Electricity Apocalypse Soon?
At the core of the major blackouts is the lethal combination of Nature and the human preoccupation with economic "efficiency"
The major blackouts in New York and London, in Denmark and now throughout Italy, in conjunction with the overall stress caused to power grids in Europe because of the long, hot summer, illustrate real-case scenarios for chaos. Yet are these mere warnings of a possible major catastrophe set to hit the on-line world in the near future?
This past Sunday all of Italy found itself groping in the dark. A major blackout had cut power to some fifty million people, paralysing transport networks. Although the blackout occurred when businesses were not likely to be open and industries running, it nevertheless caused major problems, especially in Rome. The Italian capital happened to be running a program called "white night" in where museums were open all night long free of charge to the general public; extra public transport was provided to the various events.
As a result, more people were out and about then usual. Moreover, as the weather was also bad, many ended up spending the night in underground tunnels and train stations; some were even caught in elevators.
The Italian blackout also caused problems in other countries as well, such as Hungary. Two Hungarian power blocks were shut down, but the Paks nuclear plant was able to handle the surge and avoided the blackout from spreading in Hungary. By noon everything was back to normal.
All this comes at a time when many industrial countries are facing similar problems. On August 15th, unprecedented chaos broke out as the result of a major blackout along the eastern coast of the US and Canada. Dozens of major cities were paralysed for hours and tens of thousands were trapped in subway tunnels. Two weeks later, London also suffered a similar situation as a forty minute blackout brought city-life to a standstill. As in New York, many became trapped in the tunnels of the underground.
The mid-August blackout wasn't the first of its kind in US history. In November 1965 30 million people were without power on the east coast and in Canada. Prior to this year, the last major blackout was in 1996. The worst, at least from a socio-political perspective, occurred on July 13th, 1977, when a lightening strike left 8 million New Yorkers without power. Within a few hours thousands of shops were robbed, vandalised, and set on fire. Damage was in the area of 60 million dollars.
As a result of these blackouts in the US -- and their after-effects -- attempts were made to deal with future problems. Six thousand power stations were subsequently linked together in order to circumvent and compensate for a blackout. The only problem was that a major blackout, especially during the heavy loads of the summer, threatens to cause a domino-effect and handicap the entire system. The likelihood of such a major blackout happening was high given the fact that more than half the power stations are in private hands and, in the interest of turning a handsome profit, upgrades to the system have been held back due to cost-cutting measures.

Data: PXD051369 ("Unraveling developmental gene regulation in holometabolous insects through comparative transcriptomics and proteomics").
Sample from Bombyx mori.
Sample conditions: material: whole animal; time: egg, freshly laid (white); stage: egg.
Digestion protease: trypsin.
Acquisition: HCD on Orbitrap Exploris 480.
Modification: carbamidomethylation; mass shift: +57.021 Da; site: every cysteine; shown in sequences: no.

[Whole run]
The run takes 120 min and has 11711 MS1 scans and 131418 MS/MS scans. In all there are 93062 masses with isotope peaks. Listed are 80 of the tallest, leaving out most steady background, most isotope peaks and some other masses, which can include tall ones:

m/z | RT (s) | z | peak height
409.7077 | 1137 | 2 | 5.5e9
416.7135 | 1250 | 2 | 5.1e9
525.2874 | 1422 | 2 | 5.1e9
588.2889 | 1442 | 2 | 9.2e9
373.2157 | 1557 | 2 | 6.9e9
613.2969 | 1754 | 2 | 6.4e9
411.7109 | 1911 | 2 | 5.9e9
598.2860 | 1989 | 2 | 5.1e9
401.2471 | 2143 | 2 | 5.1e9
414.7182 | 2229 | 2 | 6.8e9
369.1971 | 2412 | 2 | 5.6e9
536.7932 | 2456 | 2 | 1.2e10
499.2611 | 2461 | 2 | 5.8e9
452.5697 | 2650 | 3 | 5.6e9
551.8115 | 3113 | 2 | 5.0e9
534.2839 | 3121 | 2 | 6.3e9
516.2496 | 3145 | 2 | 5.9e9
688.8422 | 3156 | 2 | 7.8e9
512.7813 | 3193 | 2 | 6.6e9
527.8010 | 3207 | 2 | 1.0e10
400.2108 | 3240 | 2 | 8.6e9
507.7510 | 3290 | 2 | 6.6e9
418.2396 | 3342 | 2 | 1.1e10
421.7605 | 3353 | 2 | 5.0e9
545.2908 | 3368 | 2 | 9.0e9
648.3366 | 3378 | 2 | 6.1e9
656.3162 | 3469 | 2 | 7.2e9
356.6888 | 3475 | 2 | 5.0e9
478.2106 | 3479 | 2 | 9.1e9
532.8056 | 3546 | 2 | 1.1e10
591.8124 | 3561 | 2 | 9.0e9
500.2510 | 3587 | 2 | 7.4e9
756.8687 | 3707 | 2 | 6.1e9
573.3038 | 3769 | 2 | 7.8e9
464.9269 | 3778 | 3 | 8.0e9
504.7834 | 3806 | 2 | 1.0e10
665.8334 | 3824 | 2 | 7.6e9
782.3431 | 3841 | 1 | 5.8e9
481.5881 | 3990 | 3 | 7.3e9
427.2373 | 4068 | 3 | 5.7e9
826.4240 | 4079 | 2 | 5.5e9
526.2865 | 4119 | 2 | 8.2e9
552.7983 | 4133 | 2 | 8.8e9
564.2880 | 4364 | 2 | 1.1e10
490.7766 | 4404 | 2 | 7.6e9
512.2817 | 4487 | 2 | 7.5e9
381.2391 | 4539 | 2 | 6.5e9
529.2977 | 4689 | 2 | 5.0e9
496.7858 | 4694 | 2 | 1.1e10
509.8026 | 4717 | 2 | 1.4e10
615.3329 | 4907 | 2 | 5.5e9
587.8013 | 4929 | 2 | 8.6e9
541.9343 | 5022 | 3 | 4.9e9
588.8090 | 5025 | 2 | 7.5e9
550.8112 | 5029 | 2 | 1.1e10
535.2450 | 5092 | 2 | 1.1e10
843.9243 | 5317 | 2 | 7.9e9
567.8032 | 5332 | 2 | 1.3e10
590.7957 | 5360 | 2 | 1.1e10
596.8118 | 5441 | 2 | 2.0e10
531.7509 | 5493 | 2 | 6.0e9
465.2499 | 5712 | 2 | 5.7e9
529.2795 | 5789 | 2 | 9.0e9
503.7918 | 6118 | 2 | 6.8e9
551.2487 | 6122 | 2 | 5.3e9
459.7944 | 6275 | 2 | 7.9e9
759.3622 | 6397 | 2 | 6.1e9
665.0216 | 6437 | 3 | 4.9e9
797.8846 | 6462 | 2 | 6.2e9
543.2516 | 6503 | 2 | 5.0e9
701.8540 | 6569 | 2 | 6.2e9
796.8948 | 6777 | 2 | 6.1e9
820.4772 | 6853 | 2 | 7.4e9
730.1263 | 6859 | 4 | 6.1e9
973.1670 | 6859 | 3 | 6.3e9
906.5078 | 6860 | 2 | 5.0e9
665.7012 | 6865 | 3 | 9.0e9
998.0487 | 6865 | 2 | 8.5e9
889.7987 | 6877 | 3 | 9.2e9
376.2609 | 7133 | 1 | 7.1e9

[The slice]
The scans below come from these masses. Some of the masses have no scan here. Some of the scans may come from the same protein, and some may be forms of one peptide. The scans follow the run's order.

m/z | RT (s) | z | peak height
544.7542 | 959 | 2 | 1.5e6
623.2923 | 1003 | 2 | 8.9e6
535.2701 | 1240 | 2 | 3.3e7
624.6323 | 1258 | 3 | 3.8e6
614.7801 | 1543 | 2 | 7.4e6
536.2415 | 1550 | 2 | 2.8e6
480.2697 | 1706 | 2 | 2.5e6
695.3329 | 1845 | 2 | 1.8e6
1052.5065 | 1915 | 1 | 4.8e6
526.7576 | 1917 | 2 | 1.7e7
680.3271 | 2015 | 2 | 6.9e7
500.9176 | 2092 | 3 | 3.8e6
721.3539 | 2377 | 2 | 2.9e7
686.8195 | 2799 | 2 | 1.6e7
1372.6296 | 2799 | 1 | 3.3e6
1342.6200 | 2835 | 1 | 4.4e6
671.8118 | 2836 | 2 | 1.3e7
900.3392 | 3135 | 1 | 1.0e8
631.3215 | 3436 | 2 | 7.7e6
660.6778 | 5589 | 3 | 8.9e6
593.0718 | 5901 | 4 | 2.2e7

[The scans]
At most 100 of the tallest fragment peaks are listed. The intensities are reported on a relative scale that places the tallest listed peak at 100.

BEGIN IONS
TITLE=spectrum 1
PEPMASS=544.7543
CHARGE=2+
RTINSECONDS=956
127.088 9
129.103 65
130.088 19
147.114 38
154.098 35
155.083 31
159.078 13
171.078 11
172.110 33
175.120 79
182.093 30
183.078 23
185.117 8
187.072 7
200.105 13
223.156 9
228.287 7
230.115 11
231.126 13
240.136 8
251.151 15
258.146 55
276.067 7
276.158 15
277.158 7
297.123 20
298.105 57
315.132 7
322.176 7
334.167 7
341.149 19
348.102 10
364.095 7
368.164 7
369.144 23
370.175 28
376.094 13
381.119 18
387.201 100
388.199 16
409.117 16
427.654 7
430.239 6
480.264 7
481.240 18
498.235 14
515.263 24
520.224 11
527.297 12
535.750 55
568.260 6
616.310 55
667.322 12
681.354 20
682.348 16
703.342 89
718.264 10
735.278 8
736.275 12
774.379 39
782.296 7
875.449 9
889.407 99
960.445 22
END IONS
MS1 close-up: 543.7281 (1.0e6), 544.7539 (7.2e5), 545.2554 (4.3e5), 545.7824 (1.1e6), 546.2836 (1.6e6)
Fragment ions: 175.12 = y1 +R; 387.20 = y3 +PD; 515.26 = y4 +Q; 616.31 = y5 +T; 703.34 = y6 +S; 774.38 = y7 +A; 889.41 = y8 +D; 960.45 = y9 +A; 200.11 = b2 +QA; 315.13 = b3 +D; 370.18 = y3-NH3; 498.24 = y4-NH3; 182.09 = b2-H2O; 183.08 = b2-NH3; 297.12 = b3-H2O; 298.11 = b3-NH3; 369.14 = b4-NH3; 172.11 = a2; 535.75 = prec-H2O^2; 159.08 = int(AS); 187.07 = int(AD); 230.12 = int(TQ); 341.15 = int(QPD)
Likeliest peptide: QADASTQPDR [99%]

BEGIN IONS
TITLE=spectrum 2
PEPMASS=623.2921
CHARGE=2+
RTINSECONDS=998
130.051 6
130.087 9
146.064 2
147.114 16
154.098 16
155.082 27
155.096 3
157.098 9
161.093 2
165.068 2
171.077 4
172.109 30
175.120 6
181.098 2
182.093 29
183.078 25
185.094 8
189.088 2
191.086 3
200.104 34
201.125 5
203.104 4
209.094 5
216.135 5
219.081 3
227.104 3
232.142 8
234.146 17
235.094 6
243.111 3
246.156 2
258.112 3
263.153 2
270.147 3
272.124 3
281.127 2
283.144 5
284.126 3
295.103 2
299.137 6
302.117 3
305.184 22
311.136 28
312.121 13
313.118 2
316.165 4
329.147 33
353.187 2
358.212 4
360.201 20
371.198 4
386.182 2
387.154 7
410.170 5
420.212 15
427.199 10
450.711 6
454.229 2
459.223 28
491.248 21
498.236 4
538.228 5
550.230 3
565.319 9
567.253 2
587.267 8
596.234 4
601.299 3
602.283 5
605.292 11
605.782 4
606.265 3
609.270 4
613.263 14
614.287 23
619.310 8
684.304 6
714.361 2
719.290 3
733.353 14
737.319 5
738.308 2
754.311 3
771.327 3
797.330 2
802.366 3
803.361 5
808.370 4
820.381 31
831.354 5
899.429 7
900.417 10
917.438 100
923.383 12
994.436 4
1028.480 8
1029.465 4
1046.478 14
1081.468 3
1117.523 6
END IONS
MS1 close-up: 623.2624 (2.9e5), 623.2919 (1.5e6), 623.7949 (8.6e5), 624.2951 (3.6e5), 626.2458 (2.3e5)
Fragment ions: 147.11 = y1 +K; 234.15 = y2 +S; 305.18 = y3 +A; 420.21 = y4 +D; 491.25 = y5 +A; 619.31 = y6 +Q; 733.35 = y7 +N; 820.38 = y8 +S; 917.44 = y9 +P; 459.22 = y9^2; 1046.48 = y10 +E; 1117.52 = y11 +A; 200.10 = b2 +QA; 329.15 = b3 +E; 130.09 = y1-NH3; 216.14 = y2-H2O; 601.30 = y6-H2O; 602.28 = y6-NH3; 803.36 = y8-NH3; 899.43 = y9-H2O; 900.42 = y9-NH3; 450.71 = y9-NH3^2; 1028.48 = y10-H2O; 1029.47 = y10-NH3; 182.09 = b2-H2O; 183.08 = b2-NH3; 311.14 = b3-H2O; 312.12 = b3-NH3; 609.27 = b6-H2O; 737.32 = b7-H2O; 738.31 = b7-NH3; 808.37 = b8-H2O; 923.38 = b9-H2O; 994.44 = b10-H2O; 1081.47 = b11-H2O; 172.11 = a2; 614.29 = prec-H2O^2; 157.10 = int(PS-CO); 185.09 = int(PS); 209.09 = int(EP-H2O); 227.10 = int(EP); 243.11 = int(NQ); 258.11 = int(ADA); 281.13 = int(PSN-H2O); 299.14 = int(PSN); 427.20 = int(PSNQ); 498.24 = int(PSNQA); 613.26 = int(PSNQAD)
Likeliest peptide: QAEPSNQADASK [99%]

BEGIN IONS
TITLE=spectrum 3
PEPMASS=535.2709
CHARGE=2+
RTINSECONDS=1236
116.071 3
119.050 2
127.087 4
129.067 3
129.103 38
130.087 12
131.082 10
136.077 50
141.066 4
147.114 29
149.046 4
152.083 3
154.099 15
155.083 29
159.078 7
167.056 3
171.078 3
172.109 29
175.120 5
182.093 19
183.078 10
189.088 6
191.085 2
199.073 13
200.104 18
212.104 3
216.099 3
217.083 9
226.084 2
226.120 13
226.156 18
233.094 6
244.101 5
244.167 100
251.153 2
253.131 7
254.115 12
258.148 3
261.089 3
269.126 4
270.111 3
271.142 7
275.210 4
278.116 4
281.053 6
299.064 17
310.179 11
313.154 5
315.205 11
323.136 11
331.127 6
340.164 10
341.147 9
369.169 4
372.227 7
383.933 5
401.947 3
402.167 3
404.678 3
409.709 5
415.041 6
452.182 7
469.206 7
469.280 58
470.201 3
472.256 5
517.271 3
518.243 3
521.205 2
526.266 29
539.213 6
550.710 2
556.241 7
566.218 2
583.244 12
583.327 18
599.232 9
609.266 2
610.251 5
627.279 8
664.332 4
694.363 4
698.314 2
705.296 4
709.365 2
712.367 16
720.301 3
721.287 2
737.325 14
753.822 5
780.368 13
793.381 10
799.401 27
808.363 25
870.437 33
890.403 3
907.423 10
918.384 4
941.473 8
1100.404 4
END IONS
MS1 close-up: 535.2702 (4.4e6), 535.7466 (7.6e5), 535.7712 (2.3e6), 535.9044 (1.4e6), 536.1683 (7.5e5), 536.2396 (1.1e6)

In order to play down the seriousness of the situation, experts stated that the major blackout in the US didn't pose a threat to the economy. The biggest area where losses were felt was at the motor industry centered in Detroit. Air transport also had a difficult time as many international flights were affected. However, other areas came through unscathed. The New York Stock Exchange, for instance, survived thanks to its own backup generators.
The blackouts bare the Achilles Heel of our our "information society"
As for the major blackout in Italy, the country-wide power outage has shown how vulnerable are those which depend on power from outside sources (apparently, a problem in Switzerland was the cause of the Italian blackout). But although people like to consume a lot of energy, few are willing to have the sight and, in some cases, the relative danger, of a power plant (especially if it's nuclear) nearby. It also illustrates the inherent weakness of globalisation and modern-day economics in which production and distribution networks are highly integrated and overly centralised.
Because of the chaos caused by major blackouts in New York, London and now all of Italy, many western countries have been re-evaluating their power grid systems. Most, however, continue to take a complacent attitude to the present state of affairs. In Hungary, for example, authorities stress that in the case of a major blackout the metro system in Budapest would still be able to run for about an hour. According to experts, it's unthinkable that a situation like what happened in the US, UK, or Italy in terms of a paralysed underground network would occur in the Hungarian capital. The metro system gets its power from several points, they argue, and in the case of a major blackout backup generators automatically provide enough power for metro cars to make it to the nearest station. To date, there hasn't been a case yet of the metro not running due to a power failure.